Extrication tips July 2017: Throwing SHADE on your size-up
By Chad RobertsFeatures Extrication Training annex Canada extrication firefighter
In the April issue, we discussed roles of each responder and how to set a plan at a scene. No matter how simple or complex the incident, rescuers must start with a plan to assess the severity of the scene and the condition of the patient(s).
Once rescuers have established the scene, secured it from any further exposures, and identified patient(s), it’s time to create a safe environment for the rescuer and patient(s). To do this, crews must develop an incident action plan. When developing this action plan, the incident commander (IC) must constantly consider and reconsider the status of patient(s) and the best possible point of extrication.
With the patient(s) now identified and a dialogue established by the first-responding firefighter, the crew can begin to stabilize the vehicle to allow for the first-responding firefighter or a medic to enter the vehicle. It cannot be overemphasized that the vehicle needs to be stabilized properly before any rescuer can attempt to enter; this is to ensure the safety of the rescuer and reduce subsequent vehicle movement that could be detrimental to the patient(s). At this point, primary stabilization of four points of cribbing on the vehicle (minimum of three) must be established.
Once stabilization is achieved, rescuers can create an opening for the firefighter or the medic to enter the vehicle. When selecting a point on the vehicle, try to choose an opening that is both large enough for entry and as far away from the patient(s) as possible, for example, the rear window or a rear door if the patient is in the driver’s or front passenger’s position. Keep glass management in mind when entering. If windows must be broken, be sure to fully cover the patient or control the glass using windshield adhesives or tape.
With this step completed, and the firefighter/ medic is in the vehicle, rescuers can begin a more thorough assessment of the patient, gathering information about best possible removal options and the severity of the patient’s injuries. While this is going on, rescuers on the outside of the vehicle must prepare for extrication.
Glass management continues throughout the process, as the rest of the vehicle windows must to be removed before any tool work begins. Secondary stabilization can be addressed with additional cribbing or struts, depending on the position of the wreck. Space creation is one of the often overlooked, but this step must be completed; doing so can save valuable minutes and open up better avenues for patient removal. These steps are key to finalizing the extrication plan and determining how to create an opening for patient removal.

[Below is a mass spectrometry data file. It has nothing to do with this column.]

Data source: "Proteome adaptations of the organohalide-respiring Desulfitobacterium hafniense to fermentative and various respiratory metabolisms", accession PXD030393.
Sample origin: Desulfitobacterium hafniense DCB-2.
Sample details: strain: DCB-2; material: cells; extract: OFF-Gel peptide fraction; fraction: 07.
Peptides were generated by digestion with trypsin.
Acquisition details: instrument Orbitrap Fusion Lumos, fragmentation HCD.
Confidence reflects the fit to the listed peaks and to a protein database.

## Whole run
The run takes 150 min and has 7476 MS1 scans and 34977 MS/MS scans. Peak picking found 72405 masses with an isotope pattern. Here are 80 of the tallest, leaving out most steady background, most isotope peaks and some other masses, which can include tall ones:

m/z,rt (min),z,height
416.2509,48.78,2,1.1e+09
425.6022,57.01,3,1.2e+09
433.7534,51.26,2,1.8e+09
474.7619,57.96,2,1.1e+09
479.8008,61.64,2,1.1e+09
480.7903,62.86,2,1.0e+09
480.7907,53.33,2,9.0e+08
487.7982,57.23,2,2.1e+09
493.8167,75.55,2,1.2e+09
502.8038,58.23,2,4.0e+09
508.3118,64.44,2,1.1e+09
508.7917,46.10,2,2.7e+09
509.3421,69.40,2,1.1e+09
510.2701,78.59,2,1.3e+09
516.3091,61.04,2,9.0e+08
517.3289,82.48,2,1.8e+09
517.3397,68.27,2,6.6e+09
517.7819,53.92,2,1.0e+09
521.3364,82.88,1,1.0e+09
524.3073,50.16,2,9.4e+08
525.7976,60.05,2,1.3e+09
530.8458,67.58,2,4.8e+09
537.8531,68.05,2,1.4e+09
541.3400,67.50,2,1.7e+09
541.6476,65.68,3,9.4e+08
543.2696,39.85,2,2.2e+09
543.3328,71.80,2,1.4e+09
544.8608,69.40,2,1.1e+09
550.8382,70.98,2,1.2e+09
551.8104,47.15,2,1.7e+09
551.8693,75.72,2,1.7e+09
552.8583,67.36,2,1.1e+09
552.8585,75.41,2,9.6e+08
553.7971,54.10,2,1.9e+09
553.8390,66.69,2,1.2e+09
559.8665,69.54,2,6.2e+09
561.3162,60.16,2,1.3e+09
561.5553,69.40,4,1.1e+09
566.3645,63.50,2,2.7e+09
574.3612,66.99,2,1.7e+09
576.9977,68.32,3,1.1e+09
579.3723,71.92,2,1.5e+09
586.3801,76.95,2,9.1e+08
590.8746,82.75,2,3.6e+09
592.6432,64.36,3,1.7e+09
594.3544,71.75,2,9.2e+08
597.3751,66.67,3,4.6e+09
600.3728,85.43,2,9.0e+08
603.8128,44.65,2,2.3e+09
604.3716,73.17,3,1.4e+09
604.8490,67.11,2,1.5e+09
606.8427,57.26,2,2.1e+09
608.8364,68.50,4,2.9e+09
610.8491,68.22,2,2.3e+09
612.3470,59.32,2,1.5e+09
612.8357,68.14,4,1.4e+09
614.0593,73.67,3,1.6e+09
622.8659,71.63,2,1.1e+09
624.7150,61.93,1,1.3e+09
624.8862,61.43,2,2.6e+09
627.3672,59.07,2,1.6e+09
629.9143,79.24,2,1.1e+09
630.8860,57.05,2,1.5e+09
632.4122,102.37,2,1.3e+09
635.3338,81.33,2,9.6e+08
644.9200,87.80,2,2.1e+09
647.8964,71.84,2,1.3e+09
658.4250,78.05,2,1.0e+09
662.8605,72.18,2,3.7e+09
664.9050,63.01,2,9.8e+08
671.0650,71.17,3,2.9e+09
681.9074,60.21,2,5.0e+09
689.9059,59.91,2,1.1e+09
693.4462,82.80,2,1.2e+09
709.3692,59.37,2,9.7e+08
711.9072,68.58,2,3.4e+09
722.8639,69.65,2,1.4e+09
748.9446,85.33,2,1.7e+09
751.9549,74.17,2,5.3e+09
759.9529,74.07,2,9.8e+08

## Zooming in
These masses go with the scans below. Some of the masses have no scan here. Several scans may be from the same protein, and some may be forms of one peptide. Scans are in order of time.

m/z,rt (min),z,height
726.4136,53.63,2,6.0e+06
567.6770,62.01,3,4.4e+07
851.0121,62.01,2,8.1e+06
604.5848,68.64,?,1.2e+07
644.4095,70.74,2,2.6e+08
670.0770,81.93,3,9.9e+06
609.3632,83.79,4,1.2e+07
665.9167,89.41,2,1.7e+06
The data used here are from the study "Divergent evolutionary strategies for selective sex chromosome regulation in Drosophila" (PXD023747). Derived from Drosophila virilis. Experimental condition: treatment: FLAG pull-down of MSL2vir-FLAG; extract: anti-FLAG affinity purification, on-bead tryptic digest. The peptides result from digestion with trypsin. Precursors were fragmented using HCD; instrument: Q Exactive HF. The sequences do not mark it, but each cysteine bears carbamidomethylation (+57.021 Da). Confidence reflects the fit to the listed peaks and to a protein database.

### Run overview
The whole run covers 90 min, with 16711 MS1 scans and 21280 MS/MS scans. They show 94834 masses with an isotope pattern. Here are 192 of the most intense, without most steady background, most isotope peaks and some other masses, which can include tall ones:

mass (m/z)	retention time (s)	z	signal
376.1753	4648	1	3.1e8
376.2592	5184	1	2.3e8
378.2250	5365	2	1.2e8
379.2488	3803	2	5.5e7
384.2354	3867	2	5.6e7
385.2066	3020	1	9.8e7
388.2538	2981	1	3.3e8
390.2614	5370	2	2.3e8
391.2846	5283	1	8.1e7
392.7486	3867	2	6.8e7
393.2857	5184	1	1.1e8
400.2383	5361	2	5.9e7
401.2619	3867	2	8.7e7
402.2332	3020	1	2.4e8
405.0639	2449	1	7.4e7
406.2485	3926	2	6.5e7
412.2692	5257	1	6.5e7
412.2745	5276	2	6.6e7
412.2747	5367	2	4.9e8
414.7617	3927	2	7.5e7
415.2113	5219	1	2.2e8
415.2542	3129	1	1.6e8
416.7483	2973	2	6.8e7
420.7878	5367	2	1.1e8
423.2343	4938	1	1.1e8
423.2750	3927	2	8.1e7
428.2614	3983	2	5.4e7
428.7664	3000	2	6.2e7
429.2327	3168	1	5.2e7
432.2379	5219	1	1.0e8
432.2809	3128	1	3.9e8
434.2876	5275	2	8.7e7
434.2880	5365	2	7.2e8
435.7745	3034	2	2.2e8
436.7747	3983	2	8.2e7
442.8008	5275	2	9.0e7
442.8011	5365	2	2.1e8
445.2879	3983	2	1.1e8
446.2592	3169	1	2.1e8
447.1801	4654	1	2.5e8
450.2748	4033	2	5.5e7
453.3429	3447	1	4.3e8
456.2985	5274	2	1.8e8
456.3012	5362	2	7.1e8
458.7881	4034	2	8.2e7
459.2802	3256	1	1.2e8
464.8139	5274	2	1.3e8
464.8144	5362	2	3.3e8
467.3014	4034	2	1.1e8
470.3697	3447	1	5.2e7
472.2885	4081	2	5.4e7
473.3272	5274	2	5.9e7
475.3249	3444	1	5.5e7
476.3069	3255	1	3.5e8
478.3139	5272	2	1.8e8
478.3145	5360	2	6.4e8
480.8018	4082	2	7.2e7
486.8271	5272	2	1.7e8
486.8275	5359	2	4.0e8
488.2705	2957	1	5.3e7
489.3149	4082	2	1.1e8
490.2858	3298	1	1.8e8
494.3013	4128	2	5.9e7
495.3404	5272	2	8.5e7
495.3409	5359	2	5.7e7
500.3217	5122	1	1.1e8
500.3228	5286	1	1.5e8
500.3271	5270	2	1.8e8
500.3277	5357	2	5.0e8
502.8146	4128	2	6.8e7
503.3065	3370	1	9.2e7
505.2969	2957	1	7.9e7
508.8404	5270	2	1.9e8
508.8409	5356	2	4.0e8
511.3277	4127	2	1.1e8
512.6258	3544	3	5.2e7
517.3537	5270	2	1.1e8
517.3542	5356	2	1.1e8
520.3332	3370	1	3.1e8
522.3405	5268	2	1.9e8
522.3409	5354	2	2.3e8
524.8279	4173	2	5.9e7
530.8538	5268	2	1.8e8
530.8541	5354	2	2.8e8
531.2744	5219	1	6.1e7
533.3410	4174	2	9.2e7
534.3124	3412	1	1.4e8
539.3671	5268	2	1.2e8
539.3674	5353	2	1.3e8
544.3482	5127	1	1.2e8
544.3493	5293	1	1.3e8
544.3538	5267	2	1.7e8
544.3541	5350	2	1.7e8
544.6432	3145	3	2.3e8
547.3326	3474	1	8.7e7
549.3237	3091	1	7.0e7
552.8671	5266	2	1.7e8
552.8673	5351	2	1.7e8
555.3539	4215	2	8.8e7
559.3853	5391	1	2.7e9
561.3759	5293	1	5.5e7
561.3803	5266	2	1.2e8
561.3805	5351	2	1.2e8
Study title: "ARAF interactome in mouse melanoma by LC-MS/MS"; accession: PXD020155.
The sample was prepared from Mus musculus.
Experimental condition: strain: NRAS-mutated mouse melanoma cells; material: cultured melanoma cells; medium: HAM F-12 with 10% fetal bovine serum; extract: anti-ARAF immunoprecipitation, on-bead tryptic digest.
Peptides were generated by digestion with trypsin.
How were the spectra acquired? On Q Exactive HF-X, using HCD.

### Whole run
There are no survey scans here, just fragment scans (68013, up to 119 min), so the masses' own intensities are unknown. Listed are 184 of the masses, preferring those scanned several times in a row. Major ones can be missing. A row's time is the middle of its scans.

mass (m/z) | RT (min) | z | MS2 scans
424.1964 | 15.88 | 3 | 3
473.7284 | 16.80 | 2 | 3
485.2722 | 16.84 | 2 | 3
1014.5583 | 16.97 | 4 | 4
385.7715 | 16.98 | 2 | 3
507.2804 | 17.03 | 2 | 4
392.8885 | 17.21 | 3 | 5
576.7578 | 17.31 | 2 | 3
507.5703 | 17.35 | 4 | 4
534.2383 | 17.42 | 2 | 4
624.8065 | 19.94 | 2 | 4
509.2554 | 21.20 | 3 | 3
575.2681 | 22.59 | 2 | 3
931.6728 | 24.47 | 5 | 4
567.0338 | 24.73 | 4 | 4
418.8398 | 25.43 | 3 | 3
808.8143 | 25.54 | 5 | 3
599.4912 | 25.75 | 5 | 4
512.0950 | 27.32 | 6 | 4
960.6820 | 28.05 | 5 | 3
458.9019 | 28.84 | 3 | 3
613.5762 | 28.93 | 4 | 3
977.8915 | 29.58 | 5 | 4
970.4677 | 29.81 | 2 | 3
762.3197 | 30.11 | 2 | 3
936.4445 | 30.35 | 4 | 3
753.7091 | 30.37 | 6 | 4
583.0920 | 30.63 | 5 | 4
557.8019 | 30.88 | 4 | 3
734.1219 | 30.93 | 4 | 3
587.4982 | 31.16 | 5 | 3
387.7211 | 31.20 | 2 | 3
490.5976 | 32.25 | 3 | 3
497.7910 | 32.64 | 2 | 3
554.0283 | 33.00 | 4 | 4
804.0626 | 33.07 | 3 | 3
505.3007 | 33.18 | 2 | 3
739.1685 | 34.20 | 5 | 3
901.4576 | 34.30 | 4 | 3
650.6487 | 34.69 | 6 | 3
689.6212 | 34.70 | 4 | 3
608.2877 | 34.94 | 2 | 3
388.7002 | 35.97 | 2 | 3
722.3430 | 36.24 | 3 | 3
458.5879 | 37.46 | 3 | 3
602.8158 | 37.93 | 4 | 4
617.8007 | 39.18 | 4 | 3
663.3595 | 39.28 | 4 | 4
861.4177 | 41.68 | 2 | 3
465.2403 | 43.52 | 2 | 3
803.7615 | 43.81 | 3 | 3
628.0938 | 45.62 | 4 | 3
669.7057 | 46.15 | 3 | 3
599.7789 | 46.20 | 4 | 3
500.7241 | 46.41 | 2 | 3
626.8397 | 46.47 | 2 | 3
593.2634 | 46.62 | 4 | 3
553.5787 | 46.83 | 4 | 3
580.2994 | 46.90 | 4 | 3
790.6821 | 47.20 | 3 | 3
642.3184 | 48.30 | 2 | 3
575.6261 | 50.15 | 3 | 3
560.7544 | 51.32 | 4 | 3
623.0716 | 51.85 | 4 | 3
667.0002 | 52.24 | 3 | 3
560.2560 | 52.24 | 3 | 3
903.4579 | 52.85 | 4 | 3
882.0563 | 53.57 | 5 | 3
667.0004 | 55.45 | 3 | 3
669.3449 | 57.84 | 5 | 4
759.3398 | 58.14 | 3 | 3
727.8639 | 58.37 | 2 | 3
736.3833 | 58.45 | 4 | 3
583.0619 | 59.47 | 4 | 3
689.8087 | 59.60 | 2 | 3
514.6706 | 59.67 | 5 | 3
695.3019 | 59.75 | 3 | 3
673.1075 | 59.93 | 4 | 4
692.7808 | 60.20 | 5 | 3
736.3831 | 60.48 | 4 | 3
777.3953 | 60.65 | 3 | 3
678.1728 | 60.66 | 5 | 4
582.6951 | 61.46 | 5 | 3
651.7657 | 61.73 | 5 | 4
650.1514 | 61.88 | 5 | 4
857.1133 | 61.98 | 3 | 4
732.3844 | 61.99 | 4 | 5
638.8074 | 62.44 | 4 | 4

Once rescuers have decided on a plan, it’s a good idea to visualize the entire process. Whether the vehicle is on all fours, on its side, or even on the roof, rescuers must choose the opening that best suits the needs of the situation, while keeping in mind patient condition. Look at the kinetics of the incident and consider where the patient’s injuries might be. How will the metal bend or react when it is cut or pried? Every action has an equal or opposite reaction, so be careful which option you choose. Always remember to listen to crew members. Everyone in this profession has different skills and knowledge. No one is an expert at every type of incident, so develop trust with your crew and listen to suggestions.
A great way to remember all the necessary steps in the size-up process is to use the acronym SHADE.
- Size-up – this is where rescuers do inner/ outer circles, sizing-up possible patient(s) and the vehicle(s) involved.
- Hazards – identify any hazards, hybrid vehicles and hoseline placement for fire protection.
- Access – the steps necessary to access patients and complete a more thorough assessment.
- Disentangle – actions taken to disentangle patients by creating space (moving seats back, adjusting the steering wheel, removing head rests).
- Extrication – the necessary extrication process.
With this acronym in mind, every accident scene can be effectively managed. However, it’s a good idea to have two or three alternate action plans. In the October issue, we will discuss options for patient removal.
Until then, be smart and never stop watching, reading and listening.
Chad Roberts is a firefighter in Oakville, Ont., and works on a heavy rescue. He is a member of the Oakville’s extrication team and competes and trains across North America. firstname.lastname@example.org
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